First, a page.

But then, with time, the standard evolves and changes, so browsers have to reimplement or correct the feature. This breaks the code which relied on the earlier version. So we’d better think twice before using such draft-stage solutions. This mainly refers to an advanced stuff.

The trend is: things are going to be compatible.
Of course as far as we don’t use browser-specific features or early-adopted draft sections of a standard.

Alternative technologies

Abilities of JavaScript in certain areas are limited. That’s why alternative technologies are used.

The point is: all of them play really well with JavaScript. Sometimes, a task can’t be solved by JavaScript, but there are possibilities to use JavaScript + Java or JavaScript + Flash or drop in ActiveX.


As you already know, JavaScript is not Java. In fact, they don’t have much in common besides a name. Java is a different language that allows to write applets and embed them into HTML-page.

A Java applet is a program for a browser just like an executable file. A programmer writes it in Java, then compiles and puts a link on it into HTML. A browser then opens a page, finds the reference to an applet, downloads and executes it (if Java is enabled).

An important difference between a Java applet and JavaScript is their abilities.

  • Java can do everything, just like an installed executable. For security, an unsafe action requires visitor’s confirmation.
  • Java development is easier: IDEs are cool.
  • Java takes more time to load and is heavy to start running.
  • Java needs to be installed and enabled.
  • Java is not integrated with HTML page, it runs in a separate container within the page.

Adobe Flash

Adobe Flash initially appeared as a cross-browser platform and language for multimedia, for making web alive with animation, audio and video. But there are other interesting features in Flash.

A flash movie is a compiled program, written in ActionScript, usually bundles with images and other resources.

  • Great stuff for networking (sockets, UDP for P2P)
  • Support for complex multimedia: images, audio, video is much more advanced compared to HTML5. Camera and microphone are here too.
  • Comfortable IDE for Flash, no browser incompatibilities.
  • Flash has to be installed and enabled.
  • Flash is not integrated with HTML page, it runs in a separate container within the page.
  • Security limitations on Flash are almost as strict as on JavaScript.

As of now, there is a high pressure on Flash monopoly in many areas of it’s use. For example, HTML5 provides means for browser to play video, draw, etc. Browsers which implement HTML5 stuff don’t require Flash to do such things. And most browsers really go forward in making HTML5 features work.

But both Java and Flash functions can call JavaScript and vice versa, so usually a site uses mostly JavaScript, but also Java/Flash in places where JavaScript can’t cope.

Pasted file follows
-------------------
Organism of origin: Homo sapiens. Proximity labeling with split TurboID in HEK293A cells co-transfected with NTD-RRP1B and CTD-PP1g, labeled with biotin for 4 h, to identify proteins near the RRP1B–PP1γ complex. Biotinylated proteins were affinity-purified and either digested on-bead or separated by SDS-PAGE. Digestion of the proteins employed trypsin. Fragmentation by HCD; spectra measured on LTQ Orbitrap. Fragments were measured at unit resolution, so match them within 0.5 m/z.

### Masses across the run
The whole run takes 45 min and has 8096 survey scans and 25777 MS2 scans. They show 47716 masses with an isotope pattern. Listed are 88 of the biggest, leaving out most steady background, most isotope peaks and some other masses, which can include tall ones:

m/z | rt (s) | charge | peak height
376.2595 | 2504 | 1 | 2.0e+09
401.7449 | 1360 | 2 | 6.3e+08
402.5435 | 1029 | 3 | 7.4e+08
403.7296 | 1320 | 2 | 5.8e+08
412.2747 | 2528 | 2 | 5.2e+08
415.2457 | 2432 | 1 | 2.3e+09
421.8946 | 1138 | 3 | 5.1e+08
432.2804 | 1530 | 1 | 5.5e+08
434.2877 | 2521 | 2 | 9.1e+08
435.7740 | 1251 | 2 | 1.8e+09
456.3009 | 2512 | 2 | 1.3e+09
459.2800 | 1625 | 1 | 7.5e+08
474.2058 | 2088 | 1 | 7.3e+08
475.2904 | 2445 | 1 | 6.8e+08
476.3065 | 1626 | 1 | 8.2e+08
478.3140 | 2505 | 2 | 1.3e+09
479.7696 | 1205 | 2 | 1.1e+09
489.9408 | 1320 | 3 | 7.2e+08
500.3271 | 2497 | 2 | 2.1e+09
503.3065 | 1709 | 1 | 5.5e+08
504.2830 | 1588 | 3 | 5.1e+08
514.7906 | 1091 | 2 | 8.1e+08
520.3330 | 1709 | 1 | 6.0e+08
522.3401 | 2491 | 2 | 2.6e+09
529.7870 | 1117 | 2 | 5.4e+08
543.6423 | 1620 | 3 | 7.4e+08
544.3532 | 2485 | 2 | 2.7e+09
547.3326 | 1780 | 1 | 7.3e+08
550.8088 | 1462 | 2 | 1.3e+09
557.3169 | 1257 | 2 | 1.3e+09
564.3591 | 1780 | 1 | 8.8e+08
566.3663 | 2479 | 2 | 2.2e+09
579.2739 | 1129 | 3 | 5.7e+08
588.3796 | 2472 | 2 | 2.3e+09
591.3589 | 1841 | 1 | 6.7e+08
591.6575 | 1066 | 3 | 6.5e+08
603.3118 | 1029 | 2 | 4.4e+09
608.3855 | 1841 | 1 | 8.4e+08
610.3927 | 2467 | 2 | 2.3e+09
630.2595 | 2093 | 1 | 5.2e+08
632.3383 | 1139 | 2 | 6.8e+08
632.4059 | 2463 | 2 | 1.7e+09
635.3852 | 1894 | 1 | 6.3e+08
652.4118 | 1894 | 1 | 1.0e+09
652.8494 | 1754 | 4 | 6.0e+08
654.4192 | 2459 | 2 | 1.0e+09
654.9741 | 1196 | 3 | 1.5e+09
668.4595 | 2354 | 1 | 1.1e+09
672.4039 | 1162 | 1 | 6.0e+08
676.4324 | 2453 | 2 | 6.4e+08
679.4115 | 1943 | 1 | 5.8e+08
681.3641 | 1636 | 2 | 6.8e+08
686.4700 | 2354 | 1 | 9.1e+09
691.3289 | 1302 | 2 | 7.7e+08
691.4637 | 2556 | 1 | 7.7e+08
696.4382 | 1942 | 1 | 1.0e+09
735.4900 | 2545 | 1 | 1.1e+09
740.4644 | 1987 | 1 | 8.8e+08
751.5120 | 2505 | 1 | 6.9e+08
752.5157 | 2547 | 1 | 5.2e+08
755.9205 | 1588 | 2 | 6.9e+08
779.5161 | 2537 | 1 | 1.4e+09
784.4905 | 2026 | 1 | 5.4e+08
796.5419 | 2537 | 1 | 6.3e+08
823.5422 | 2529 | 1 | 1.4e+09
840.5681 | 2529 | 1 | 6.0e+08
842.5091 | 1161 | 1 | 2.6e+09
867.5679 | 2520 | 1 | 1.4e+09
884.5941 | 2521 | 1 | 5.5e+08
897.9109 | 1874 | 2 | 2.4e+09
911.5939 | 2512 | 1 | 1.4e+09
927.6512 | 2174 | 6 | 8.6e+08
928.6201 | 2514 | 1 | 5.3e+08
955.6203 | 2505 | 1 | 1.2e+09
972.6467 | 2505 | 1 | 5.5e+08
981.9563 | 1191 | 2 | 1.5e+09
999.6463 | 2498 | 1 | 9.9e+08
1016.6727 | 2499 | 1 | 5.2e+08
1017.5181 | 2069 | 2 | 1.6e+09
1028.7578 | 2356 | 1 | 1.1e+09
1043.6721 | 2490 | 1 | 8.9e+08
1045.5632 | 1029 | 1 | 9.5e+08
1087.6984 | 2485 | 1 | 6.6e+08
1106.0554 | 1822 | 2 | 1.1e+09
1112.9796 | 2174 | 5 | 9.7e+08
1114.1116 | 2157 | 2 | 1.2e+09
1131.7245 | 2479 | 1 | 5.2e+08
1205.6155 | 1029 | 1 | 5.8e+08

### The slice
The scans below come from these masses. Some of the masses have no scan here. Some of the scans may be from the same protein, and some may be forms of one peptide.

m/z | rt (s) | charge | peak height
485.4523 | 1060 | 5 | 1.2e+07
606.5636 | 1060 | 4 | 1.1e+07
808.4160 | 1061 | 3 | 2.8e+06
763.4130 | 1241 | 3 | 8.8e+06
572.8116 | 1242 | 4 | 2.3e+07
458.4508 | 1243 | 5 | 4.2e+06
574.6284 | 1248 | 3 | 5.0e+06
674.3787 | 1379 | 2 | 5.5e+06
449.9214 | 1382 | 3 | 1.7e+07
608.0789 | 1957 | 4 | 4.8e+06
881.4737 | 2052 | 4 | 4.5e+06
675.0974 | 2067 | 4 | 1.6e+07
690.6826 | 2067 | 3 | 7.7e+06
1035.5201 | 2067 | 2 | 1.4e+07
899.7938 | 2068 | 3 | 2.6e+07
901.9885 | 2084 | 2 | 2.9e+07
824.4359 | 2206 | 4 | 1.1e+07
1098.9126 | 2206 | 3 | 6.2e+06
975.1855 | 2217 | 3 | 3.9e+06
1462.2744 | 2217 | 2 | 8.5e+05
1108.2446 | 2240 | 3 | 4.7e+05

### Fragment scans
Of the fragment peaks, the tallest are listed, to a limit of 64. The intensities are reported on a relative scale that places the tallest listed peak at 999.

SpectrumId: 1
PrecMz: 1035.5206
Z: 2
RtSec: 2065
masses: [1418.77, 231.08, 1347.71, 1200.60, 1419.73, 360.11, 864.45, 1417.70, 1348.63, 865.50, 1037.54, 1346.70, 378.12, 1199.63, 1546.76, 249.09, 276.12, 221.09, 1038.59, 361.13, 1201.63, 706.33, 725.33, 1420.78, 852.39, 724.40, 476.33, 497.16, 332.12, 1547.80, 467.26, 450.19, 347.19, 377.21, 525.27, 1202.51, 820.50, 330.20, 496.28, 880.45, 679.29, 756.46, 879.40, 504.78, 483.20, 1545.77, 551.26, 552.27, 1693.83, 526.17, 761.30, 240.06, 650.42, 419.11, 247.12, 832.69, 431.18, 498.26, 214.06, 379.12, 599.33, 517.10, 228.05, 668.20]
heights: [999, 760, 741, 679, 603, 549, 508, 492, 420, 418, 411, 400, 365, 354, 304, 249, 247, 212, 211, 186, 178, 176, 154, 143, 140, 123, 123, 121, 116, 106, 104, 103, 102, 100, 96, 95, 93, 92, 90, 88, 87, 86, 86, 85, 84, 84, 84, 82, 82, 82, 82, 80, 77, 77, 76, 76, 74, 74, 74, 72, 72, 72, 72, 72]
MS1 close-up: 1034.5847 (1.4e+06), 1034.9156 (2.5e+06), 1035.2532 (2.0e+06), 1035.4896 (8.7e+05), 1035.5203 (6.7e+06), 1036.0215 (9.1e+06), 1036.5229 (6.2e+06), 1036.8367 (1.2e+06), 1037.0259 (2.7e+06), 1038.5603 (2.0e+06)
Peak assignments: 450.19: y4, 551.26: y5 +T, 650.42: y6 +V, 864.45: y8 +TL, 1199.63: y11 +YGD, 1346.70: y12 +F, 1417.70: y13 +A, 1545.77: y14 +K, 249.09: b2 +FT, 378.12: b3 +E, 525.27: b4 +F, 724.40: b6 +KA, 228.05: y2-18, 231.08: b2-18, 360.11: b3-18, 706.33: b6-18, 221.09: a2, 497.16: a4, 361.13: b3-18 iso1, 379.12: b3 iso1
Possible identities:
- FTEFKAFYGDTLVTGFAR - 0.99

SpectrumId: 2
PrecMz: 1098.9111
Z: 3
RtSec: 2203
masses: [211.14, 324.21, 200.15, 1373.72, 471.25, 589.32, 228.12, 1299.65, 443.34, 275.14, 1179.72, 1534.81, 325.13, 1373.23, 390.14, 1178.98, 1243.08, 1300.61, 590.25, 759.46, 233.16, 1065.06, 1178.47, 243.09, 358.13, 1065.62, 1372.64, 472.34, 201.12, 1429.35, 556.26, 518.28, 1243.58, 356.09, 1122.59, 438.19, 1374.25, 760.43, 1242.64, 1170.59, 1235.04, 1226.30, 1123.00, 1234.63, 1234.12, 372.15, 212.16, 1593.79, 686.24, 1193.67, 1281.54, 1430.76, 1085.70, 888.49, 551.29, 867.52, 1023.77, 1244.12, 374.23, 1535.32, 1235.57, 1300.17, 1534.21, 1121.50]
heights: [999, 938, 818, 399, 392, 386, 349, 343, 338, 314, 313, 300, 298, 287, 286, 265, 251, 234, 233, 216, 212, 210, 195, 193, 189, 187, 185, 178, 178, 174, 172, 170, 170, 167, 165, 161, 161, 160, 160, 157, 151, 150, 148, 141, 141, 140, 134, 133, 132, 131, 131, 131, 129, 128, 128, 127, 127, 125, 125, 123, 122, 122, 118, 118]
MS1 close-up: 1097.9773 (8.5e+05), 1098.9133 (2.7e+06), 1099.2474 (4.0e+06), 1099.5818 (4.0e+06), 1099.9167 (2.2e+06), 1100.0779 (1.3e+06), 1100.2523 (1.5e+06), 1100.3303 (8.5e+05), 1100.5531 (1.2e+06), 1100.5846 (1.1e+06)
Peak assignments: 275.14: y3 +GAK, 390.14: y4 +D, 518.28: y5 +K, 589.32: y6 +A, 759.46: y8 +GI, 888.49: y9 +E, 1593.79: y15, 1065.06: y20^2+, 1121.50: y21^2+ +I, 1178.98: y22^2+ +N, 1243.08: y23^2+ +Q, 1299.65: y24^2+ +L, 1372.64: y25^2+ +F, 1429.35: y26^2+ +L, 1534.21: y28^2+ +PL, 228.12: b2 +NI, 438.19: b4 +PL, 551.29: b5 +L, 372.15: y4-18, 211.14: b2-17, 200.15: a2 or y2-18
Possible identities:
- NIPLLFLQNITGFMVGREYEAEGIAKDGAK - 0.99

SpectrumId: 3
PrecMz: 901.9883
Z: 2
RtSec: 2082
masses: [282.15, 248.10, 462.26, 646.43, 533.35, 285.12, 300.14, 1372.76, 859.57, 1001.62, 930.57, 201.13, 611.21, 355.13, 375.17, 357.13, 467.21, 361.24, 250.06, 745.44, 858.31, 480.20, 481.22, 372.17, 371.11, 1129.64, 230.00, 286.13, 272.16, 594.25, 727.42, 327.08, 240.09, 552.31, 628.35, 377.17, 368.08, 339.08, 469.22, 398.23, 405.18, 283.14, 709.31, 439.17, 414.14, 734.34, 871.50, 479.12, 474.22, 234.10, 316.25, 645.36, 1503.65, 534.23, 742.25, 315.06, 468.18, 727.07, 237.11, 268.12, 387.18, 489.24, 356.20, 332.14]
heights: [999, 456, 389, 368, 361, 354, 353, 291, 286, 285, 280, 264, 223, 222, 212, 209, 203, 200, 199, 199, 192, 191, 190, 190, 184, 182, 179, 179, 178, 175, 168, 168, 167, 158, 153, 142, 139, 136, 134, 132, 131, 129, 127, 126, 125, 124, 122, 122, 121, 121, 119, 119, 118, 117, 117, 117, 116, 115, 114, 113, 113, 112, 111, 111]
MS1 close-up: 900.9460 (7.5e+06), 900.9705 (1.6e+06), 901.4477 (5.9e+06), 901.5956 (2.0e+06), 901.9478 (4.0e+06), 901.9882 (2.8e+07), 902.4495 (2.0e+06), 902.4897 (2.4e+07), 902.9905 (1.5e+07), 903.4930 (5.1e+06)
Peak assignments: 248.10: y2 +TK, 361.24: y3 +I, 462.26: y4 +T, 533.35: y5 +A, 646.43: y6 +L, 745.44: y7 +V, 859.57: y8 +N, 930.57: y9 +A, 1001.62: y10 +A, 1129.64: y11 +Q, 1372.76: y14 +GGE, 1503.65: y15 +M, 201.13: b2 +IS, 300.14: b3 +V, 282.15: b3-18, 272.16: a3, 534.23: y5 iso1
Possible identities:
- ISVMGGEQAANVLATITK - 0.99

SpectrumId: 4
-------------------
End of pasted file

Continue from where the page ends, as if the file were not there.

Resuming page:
ActiveX, browser plugins/extensions

ActiveX is a great, but IE-only thing. It allows to write a program in C language which integrates with the page if the visitor allows.

  • Integrated with HTML/CSS
  • Written in C, hence very fast and featured.
  • Can do everything if the visitor allows it to install.
  • Internet Explorer only. Chrome has partial support that has to be enabled.
  • Development of ActiveX is difficult.

Programs on Windows provide interfaces which can be used by ActiveX. So, a page can call Microsoft Word, or load a document into Excel, etc.

Other browsers allow to write plugins and extensions using NPAPI.

Personally, I’m not a Microsoft fan. But I saw great applications done with ActiveX, and I can understand why people are using it and bind themselves to Windows/IE.

Other technologies: Silverlight, XUL, VBscript

These technologies are much less widespread.

  • XUL is a language for interfaces, useful if you only write for Mozilla browsers or making extensions to Firefox. Also used for desktop applications.
  • Silverlight is an Adobe Flash competitor from Microsoft based on .NET. It runs best on Windows, the cross-platform support improves gradually time. Mostly used for Windows-based applications and intranet.
  • VBscript is an outdated attempt of Microsoft to do a JavaScript-like language based on Visual Basic. It is not being developed, VBScripts lack many abilities of JavaScript and hence are almost not used in modern web programming.


JavaScript is unique because it is a wide-spread and it’s integration with HTML/CSS is best.

JavaScript has the bright and more-or-less compatible future.

But a good JavaScript programmer should keep other technologies in mind too. For example, Flash, Java have their own unique features. They are able to call JavaScript functions and vice versa.

So there are tasks which can be solved using a combinations of JavaScript + Flash, JavaScript + Java.

Examples are: selecting uploading multiple files at once (Flash), using camera and microphone (Flash), doing complex multimedia and graphics, including calculations (Flash, Java) and much more. You’ll meet them on your way.